Republicans suffer a historic defeat in Alabama with the triumph of Democrat Doug Jones for the Senate

By a narrow margin, the Democrat Jones managed to snatch the senatorial seat of Roy Moore, amid the accusations of sexual harassment against him that seem to have helped in the fall of the Republican.

Democrat Doug Jones was elected to the US Senate on Tuesday in a dramatic and shocking end to a polarized campaign that turned this unusual state election – overshadowed by accusations of sexual harassment against the Republican candidate and anticipation of the possibility that a Democrat would win the post after 25 years – in a competition that was followed with interest in the rest of the country and throughout the world.

The disputed seat in question was the vacancy left by Jeff Sessions when he was appointed as attorney general and in 2014 with 97% support. Alabama being a red state, it was expected to be easily won by the Republican candidate.

However, Jones, a 63-year-old former federal prosecutor, became the first Democrat to win a seat in the Senate for that state in a quarter of a century . It was imposed by a margin of 1.5% in a state that President Donald Trump obtained by a difference of 28 points in the presidential elections last November.

Jones competed against conservative anti-establishment Republican judge Roy Moore , a controversial figure in Alabama before the election that became even more controversial when allegations of sexual harassment against him arose in early November. Moore appealed to the white evangelical Christian base of the state, repeatedly citing the Bible in campaign speeches.

But the exit polls indicated that between 57% and 42% of women would vote for Jones, as well as 96% of the African-American electorate, in an election that has had a greater participation than in other occasions: a 40%.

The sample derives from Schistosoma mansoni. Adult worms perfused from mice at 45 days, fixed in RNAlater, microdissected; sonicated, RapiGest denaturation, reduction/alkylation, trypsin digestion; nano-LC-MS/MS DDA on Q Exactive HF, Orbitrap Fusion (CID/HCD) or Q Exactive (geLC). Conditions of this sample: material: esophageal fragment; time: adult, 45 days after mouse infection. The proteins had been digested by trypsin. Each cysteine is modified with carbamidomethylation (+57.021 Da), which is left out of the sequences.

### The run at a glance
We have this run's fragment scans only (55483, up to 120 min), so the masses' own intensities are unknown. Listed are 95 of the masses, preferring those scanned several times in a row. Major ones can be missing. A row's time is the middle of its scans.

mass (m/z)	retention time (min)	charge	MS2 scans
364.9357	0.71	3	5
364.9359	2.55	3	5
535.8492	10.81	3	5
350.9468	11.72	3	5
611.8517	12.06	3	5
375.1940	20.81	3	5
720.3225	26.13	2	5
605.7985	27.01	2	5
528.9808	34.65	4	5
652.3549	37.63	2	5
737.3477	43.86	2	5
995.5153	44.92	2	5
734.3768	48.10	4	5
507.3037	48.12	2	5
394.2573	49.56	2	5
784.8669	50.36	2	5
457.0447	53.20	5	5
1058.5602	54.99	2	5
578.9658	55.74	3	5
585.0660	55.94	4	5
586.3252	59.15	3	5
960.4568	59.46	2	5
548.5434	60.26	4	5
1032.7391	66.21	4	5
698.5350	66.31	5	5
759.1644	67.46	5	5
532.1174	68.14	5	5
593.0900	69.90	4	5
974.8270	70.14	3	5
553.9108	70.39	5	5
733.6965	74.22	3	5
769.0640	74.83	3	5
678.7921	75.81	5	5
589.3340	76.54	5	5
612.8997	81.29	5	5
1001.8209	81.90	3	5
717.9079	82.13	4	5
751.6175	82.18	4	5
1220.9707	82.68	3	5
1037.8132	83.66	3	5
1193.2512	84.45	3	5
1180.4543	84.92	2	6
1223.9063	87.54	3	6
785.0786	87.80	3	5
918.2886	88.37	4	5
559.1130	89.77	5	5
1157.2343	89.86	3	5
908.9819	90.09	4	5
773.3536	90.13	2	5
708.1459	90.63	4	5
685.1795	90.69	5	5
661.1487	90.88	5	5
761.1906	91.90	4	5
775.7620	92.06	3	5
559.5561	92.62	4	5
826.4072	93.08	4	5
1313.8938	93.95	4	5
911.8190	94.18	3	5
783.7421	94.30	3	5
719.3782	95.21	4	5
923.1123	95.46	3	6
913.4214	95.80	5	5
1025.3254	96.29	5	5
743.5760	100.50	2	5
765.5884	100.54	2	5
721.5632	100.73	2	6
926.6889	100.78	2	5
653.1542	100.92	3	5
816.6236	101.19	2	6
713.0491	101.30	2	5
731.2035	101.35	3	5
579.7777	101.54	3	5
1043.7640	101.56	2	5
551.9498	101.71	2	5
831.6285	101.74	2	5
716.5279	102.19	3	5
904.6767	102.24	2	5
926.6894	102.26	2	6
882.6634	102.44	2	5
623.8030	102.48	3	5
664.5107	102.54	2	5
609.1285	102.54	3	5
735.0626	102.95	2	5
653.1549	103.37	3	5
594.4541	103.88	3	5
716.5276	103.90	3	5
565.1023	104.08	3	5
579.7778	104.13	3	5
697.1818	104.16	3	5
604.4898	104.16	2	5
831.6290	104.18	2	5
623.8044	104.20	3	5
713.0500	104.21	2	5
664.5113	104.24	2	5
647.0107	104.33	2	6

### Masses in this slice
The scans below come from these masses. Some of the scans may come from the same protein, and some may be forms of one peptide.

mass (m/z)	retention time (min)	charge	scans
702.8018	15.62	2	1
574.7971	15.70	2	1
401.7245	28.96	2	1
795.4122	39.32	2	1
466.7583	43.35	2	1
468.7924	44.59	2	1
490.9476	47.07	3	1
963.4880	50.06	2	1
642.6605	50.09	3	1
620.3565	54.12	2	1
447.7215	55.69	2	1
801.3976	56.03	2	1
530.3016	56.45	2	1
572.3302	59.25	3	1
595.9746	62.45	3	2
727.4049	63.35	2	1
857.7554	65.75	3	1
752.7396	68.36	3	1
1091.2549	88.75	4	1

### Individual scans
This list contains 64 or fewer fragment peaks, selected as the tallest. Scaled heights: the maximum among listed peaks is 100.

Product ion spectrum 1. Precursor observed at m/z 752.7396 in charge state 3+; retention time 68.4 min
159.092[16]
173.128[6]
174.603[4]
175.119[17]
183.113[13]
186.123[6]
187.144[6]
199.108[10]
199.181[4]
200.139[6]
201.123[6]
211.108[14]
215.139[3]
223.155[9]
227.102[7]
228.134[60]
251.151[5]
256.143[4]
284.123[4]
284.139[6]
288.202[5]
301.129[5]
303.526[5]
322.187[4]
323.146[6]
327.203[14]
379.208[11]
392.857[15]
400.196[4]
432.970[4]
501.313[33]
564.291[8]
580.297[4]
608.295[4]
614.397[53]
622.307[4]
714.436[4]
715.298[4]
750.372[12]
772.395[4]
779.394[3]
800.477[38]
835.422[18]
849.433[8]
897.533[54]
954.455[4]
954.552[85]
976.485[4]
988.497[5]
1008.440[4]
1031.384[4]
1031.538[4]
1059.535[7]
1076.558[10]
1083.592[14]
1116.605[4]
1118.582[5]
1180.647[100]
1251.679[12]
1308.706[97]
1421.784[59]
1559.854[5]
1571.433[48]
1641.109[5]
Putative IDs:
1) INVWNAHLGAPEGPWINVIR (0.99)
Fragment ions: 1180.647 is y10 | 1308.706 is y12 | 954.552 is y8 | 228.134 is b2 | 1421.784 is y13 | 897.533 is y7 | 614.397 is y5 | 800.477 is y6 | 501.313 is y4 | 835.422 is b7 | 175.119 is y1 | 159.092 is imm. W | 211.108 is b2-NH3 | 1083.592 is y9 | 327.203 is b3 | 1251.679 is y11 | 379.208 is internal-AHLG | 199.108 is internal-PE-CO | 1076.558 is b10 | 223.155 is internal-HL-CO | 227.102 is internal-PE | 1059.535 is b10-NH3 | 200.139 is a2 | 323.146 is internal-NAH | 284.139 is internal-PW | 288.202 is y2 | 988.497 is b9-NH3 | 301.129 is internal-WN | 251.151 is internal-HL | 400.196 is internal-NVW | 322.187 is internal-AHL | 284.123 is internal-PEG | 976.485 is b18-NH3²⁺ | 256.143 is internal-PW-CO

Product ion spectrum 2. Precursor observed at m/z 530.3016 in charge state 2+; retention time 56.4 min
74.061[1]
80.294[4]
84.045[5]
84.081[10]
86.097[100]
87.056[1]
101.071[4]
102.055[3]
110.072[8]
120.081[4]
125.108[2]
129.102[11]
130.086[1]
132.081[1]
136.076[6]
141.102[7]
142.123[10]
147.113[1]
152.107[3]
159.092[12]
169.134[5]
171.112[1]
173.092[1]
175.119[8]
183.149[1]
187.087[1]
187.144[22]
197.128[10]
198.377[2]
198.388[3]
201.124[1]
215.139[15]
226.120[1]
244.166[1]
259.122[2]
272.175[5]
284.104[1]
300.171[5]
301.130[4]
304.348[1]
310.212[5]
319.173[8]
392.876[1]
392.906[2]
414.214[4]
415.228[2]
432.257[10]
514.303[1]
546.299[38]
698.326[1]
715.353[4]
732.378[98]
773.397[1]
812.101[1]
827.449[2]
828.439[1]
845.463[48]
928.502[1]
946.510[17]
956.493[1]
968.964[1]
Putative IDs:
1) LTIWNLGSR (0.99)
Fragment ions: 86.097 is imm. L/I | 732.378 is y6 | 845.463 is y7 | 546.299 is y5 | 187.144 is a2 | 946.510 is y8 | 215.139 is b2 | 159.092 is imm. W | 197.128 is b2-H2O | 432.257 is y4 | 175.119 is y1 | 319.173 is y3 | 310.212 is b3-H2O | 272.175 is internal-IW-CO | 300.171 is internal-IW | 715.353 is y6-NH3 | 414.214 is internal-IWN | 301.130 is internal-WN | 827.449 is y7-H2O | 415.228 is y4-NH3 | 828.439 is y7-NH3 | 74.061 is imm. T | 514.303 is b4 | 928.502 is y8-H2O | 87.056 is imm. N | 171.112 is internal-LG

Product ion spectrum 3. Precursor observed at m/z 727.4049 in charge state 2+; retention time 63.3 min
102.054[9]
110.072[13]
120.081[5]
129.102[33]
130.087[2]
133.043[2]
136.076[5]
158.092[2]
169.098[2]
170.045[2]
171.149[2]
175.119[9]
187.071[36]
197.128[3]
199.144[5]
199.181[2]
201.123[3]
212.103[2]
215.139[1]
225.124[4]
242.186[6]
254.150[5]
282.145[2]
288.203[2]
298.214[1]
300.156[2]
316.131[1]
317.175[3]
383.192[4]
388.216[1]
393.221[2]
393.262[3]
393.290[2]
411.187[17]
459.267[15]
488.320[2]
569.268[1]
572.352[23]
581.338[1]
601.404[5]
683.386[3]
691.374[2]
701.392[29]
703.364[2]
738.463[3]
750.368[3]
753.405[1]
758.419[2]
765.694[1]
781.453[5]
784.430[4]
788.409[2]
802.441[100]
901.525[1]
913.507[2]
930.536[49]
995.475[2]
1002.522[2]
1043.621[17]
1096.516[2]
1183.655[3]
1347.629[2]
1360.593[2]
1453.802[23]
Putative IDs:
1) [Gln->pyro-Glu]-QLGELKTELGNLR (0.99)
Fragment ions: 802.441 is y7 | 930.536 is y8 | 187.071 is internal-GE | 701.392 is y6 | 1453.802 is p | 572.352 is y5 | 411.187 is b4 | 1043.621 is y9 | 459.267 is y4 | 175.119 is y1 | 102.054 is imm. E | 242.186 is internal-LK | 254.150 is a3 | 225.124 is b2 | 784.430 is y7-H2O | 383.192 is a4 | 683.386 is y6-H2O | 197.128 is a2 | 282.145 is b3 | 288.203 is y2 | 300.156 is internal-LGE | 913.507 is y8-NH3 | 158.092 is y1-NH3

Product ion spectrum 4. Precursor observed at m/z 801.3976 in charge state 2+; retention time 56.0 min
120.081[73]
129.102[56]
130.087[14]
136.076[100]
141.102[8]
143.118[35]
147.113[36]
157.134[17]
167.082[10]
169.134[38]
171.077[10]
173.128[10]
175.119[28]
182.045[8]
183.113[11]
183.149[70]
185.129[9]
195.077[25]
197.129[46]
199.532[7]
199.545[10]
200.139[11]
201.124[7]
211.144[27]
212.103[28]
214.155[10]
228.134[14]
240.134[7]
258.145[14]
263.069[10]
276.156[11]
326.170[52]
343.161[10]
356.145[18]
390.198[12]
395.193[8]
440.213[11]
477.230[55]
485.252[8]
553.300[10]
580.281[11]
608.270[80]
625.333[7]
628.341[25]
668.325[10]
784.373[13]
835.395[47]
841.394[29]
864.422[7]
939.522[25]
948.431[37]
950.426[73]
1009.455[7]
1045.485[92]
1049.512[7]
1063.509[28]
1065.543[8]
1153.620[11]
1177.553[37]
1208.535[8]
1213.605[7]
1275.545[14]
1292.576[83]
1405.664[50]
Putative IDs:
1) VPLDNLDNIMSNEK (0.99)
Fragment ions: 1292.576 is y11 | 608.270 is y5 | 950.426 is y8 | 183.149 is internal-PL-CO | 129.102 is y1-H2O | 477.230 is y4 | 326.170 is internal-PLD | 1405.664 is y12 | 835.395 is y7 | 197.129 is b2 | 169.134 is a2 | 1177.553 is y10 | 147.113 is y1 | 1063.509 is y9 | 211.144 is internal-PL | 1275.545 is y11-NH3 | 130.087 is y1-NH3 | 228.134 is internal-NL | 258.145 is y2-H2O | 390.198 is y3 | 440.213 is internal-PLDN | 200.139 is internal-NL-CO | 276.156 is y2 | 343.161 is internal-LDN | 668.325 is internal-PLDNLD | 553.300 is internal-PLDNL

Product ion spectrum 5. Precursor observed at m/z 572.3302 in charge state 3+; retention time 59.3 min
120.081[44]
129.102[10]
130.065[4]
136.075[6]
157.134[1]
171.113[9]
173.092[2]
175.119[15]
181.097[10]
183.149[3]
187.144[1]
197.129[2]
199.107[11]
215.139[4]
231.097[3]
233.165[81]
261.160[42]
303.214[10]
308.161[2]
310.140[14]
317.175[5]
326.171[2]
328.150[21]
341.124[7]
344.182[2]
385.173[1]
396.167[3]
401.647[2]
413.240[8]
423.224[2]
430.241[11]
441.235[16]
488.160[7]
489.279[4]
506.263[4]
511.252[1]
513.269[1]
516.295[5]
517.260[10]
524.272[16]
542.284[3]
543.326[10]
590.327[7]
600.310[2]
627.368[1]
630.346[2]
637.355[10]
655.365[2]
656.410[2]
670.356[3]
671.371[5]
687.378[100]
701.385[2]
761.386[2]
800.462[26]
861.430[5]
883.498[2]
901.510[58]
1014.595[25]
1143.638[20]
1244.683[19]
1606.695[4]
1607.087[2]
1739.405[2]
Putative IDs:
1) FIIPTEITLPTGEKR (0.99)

On Tuesday night in downtown Birmingham, Jones acknowledged being overwhelmed by sharing a message of unity with his followers who were waiting for results at the campaign center.

“I’ve always believed that the people of Alabama have more in common than what divides us, and we have shown the entire state of Alabama and the country how we can unify,” he said.

Moore, for his part, addressed his supporters without conceding victory to his rival and warned in a brief appearance that the votes are still being counted. “When the vote is so close, it’s not over,” he told his supporters in Montgomery before quoting the scriptures and leaving the room.

In fact, according to Alabama law, if the margin of difference were 0.5 or less, a vote count would be activated automatically, unless the losing candidate resigns in writing to the recount. However, it is also permissible for the loser to request a count in the next 48 hours if the result is close to 0.5%, which in the beginning would have to be paid by the applicant, but would be reimbursed in case the result turns around. his favor, something that at the moment seems unlikely.

Despite Moore’s reluctance to acknowledge the results, Alabama’s Secretary of State, John Merrill, told CNN that it was “unlikely” that there would be a change in the outcome. “The people of Alabama have spoken,” he said.

President Trump, without waiting for Moore to admit his defeat, tweeted with unusual kindness his congratulations to Jones, whom he had referred to in the campaign as “terrible”.

“Congratulations to Doug Jones for a hard-fought victory,” he wrote in a message warning that “Erpublicans will have another chance to (occupy) this seat in a short period of time.” This never ends! ” he added, alluding to midterm elections next year.

Trump also mentioned the votes that were entered in the handwritten ballot box with the name of another Republican candidate, which are not considered valid for what benefits the Democratic candidate.

The unexpected result, which defied most polls, surprised voters who did not believe it was possible to elect a Democrat.

When the results were announced, Jones’ headquarters erupted in shouts. After CNN and other media declared Jones the winner, they began dancing happily in the campaign command where they expected the results.

John England, 70, judge of the 6th Circuit in Tuscaloosa, Alabama, fought to contain the tears. He was one of the first African Americans admitted to the Law School of the University of Alabama.

“This was a victory for Alabama, for people who believe in inclusion instead of exclusion,” he said, overwhelmed by the excitement.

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